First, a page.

“We’re going to treat it as anything is possible,” Detective Sgt. Giaquinto said. “Maybe he did go in the water, maybe he got picked up and was raised somewhere else. I’m really open to anything. We are coming at it with fresh eyes because it has been reassigned down through the years. I don’t believe there was a time when it wasn’t assigned to somebody.’
Fresh eyes and new technology assist in such cases, he said.
“Every time it’s passed on to a new investigator here, it’s a different perspective,” Detective Sgt. Giaquinto said. “Every detective is different and sometimes, people come up with fresh ideas to approach things. It’s not something we’re going to give up on. One way or another, our goal is to find answers for the family.”
Detective Sgt. Giaquinto was 2 when Sean disappeared, but he said time doesn’t play into the case. Such cases aren’t forgotten.
“If we don’t have it figured out, then when my time is done, we’ll go on to somebody else. It’s not going anywhere. I’d like to see it solved very much myself.”
The Charley Project was named in honor of Charles Brewster Ross, who was abducted from his home in Germantown, Pa., on July 1, 1874, when he was 4 years old. The search for him attracted international attention, and his case was one of the first highly publicized situations in the U.S. involving a missing child. Charley’s fate was never discovered.
The website began as the Missing Persons Cold Case Network, founded in 2001 by Jennifer Marra. It was designed as a publicity vehicle for cold cases of missing people. In 2003, she turned over the site to Ms. Good. She ran it until March 2004, when it was attacked by hackers and was taken offline. Ms. Good founded The Charley Project in October 2004, which contains much of the content of the former MPCCN.
Ms. Good, 34, was diagnosed as being on the autism spectrum 11 years ago. She believes the intense focus that often comes with having autism has made The Charley Project a success. When asked how much time she devotes to it, she said “it kind of varies.”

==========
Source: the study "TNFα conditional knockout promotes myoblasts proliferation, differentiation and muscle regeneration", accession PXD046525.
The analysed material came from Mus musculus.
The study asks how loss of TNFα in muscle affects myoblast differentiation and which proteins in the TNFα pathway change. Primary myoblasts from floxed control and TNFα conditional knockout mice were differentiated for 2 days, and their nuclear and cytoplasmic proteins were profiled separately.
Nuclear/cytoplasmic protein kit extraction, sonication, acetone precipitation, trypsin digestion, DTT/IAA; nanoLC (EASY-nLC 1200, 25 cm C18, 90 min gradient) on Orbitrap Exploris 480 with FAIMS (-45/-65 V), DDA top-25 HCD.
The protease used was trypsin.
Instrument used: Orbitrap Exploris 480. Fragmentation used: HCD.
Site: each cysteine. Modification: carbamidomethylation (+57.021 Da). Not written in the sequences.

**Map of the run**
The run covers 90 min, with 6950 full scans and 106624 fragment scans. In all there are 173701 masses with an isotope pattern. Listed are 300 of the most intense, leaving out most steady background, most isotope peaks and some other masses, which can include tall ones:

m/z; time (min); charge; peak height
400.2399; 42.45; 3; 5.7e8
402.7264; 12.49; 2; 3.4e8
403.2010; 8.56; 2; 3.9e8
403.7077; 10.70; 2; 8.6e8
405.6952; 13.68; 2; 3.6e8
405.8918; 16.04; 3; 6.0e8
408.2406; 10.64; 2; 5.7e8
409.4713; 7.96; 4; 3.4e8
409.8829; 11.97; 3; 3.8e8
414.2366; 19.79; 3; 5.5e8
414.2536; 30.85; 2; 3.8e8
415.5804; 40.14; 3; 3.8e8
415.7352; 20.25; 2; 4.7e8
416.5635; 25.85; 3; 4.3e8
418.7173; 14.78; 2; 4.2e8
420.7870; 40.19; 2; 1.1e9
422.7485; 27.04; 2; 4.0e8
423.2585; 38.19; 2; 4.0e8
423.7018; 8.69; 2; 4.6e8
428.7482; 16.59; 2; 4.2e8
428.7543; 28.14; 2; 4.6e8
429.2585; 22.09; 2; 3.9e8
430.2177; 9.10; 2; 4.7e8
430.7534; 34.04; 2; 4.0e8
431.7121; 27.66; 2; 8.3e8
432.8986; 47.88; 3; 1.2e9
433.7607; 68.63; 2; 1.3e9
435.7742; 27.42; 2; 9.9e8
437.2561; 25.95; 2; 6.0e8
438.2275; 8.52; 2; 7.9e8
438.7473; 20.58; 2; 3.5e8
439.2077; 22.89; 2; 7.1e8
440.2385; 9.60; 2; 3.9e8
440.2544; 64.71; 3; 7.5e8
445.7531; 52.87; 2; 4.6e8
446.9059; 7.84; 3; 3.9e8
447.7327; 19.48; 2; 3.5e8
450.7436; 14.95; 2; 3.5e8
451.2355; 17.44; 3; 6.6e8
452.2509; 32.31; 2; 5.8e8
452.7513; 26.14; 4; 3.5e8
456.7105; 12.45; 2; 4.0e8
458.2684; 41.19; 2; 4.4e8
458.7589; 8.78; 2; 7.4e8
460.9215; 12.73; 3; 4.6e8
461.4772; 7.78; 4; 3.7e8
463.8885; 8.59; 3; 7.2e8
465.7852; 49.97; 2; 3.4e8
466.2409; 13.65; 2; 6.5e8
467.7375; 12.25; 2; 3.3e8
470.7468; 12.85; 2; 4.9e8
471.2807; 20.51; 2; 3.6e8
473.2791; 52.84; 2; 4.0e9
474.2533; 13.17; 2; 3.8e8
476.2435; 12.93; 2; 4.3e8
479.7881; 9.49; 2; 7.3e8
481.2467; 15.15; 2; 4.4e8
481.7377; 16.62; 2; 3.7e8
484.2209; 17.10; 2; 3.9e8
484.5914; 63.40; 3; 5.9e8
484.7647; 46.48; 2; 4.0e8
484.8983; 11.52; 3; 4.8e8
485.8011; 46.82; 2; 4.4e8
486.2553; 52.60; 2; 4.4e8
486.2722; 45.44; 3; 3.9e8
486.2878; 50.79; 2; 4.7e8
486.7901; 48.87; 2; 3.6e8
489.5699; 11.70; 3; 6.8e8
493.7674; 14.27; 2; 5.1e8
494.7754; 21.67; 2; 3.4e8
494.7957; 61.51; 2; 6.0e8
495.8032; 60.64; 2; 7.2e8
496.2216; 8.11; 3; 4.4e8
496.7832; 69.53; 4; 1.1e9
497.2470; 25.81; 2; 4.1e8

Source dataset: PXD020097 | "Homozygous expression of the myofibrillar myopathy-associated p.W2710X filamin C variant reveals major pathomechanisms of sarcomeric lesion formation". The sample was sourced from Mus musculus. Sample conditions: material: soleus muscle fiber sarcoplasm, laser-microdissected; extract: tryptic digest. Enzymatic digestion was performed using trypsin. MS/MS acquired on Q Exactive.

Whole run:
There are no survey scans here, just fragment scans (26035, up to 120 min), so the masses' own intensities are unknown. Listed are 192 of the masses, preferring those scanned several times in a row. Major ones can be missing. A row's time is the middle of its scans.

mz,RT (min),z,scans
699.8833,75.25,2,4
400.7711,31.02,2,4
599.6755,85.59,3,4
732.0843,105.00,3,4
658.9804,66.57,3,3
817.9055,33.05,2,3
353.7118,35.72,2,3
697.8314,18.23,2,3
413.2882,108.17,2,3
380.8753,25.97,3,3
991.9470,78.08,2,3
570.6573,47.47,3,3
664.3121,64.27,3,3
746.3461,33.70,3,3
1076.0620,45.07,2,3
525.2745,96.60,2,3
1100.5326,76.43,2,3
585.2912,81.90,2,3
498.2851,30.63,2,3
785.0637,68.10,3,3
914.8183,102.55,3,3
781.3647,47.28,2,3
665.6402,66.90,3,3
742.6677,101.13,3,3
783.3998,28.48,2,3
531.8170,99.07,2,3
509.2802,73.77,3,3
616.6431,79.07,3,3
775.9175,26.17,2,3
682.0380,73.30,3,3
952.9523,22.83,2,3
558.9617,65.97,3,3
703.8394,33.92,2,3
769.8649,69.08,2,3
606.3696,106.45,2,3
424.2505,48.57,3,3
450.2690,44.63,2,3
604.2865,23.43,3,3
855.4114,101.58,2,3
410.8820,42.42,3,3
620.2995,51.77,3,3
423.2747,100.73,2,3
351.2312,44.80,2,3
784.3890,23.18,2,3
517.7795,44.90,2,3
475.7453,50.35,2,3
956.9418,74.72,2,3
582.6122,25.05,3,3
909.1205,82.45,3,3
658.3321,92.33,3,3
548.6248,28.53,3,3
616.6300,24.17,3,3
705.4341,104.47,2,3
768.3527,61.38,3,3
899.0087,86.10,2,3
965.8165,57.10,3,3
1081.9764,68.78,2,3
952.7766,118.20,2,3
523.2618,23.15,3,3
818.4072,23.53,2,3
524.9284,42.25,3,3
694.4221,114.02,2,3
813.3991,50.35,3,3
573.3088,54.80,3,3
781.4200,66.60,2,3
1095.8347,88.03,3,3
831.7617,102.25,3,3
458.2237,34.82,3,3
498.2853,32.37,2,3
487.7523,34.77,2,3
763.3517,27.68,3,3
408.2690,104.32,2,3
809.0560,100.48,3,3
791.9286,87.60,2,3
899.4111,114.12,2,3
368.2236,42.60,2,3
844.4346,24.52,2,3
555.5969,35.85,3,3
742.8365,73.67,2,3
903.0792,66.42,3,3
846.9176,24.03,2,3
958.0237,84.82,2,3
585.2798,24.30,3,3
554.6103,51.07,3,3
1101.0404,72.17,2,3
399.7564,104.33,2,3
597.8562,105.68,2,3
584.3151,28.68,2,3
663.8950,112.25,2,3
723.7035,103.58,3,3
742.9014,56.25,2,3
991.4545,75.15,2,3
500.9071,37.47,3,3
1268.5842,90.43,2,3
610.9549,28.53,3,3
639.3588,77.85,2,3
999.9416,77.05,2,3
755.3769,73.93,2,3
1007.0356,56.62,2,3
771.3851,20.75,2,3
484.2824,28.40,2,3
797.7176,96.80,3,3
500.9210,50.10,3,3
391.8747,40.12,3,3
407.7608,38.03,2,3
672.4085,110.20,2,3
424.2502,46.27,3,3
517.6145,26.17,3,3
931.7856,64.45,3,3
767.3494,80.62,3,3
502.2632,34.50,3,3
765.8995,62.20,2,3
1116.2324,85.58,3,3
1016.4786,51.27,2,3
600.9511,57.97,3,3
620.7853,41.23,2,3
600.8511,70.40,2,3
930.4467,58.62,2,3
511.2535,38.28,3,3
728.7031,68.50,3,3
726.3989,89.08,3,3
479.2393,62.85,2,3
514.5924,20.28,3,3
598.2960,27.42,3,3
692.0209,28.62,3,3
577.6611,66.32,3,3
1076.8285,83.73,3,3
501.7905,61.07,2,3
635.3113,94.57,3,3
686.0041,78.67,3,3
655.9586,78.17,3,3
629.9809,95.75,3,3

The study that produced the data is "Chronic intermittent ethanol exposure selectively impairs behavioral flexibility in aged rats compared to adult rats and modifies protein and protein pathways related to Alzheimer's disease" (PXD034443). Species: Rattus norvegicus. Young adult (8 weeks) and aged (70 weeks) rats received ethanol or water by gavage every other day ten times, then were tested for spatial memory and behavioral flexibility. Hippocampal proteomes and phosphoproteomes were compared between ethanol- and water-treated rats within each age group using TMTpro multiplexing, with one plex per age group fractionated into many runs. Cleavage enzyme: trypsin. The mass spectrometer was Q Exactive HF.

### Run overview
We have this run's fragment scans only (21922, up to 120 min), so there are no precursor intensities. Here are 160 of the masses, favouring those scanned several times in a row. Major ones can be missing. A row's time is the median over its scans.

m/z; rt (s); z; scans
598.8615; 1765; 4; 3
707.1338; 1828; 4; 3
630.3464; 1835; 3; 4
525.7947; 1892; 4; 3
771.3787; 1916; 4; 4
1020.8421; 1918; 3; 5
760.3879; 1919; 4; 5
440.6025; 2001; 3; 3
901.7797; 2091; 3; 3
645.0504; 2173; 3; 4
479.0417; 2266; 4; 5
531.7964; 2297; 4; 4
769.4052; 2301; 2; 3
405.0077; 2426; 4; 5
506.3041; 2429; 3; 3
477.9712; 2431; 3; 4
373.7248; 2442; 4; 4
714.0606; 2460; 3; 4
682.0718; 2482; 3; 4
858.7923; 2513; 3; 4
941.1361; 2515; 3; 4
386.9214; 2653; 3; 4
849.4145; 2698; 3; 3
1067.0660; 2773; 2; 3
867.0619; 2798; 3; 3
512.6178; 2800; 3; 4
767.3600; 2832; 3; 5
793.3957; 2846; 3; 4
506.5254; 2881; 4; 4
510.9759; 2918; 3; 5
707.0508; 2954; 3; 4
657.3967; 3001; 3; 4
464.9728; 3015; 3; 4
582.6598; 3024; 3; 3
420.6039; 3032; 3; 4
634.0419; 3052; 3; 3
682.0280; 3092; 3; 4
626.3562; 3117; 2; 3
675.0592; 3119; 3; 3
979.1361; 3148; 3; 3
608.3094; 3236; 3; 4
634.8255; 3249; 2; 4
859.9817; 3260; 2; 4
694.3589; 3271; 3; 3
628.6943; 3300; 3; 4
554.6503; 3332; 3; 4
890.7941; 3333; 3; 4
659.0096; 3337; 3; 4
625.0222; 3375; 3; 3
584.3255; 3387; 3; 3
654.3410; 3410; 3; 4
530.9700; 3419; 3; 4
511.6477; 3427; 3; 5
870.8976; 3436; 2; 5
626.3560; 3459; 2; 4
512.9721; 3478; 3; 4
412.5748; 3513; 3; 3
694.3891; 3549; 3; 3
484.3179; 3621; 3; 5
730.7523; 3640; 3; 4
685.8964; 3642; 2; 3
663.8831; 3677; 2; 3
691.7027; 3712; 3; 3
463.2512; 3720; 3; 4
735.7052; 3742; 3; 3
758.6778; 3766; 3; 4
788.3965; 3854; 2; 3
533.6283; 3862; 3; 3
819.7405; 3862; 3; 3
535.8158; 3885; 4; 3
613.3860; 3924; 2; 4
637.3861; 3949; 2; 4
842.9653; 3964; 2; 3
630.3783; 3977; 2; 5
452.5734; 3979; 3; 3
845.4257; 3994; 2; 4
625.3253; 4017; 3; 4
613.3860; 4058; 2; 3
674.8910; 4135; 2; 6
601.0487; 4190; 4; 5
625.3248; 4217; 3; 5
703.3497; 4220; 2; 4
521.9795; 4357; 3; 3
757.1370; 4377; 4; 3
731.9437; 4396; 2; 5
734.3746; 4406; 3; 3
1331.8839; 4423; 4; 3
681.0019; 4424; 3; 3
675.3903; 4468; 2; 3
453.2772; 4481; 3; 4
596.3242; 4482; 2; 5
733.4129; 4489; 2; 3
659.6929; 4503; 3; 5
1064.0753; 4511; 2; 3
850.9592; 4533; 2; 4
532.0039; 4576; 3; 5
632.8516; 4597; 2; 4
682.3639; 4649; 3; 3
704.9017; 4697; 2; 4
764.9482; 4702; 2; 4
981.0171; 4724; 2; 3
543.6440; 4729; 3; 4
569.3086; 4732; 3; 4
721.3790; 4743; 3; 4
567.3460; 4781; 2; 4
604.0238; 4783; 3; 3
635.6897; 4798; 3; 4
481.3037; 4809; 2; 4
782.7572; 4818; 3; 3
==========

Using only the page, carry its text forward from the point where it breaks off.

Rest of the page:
“There have been times when I’ve done like bursts of weeks, working 12- to 14-hour days on it,” Ms. Good said. “And then I’ll sputter to a stop for a while. I’m bi-polar, so that’s part of it.”
The work brings her rewards.
“Especially when I hear from people whose loved one is on there and it’s like, ‘I didn’t know that anybody cared anymore.’”
One section of The Charley project is for resolved cases, such as when someone is found alive.
“A lot of times when they’re found alive, I’ll just remove that because I don’t want to interfere with their privacy,” Ms. Good said. “It depends on what the circumstances are. If there are news articles about the person being found, the horse has already left the barn. But sometimes, I hear from the person themselves. It’s like, ‘Ya, I was missing, and that was a different part of my life and now I’m trying to apply for jobs and stuff and it’s kind of interfering with that.’ Of course, I will want to remove them and will remove the case with no problems.”
Missing children cases are especially tragic for Ms. Good.
“This is an open wound,” she said of Sean’s case. “People talk about having their child die as a parent’s worse nightmare. That’s actually not true. It’s worse having your kid disappear and never knowing what happened to him.” She has some personal experience in that regard.
“Two of my brothers have died, so my parents have lost two children,” Ms. Good said. “This is obviously a terrible thing, and they never really got over it. But as a family, we’ve been able to put our lives back together and still be happy. This has not destroyed us. From what I’ve seen, a lot of times having a kid disappear and never knowing, or getting the closure, can destroy people.”
The Evans family still awaits that closure.
“It’d be nice to find him. I’d definitely tell him, ‘Welcome back,’ and show him around,” Steven A. Evans said. “At least spend some time with him before I got to know him.”
“I’d probably hug him and never let him go,” Tracey said.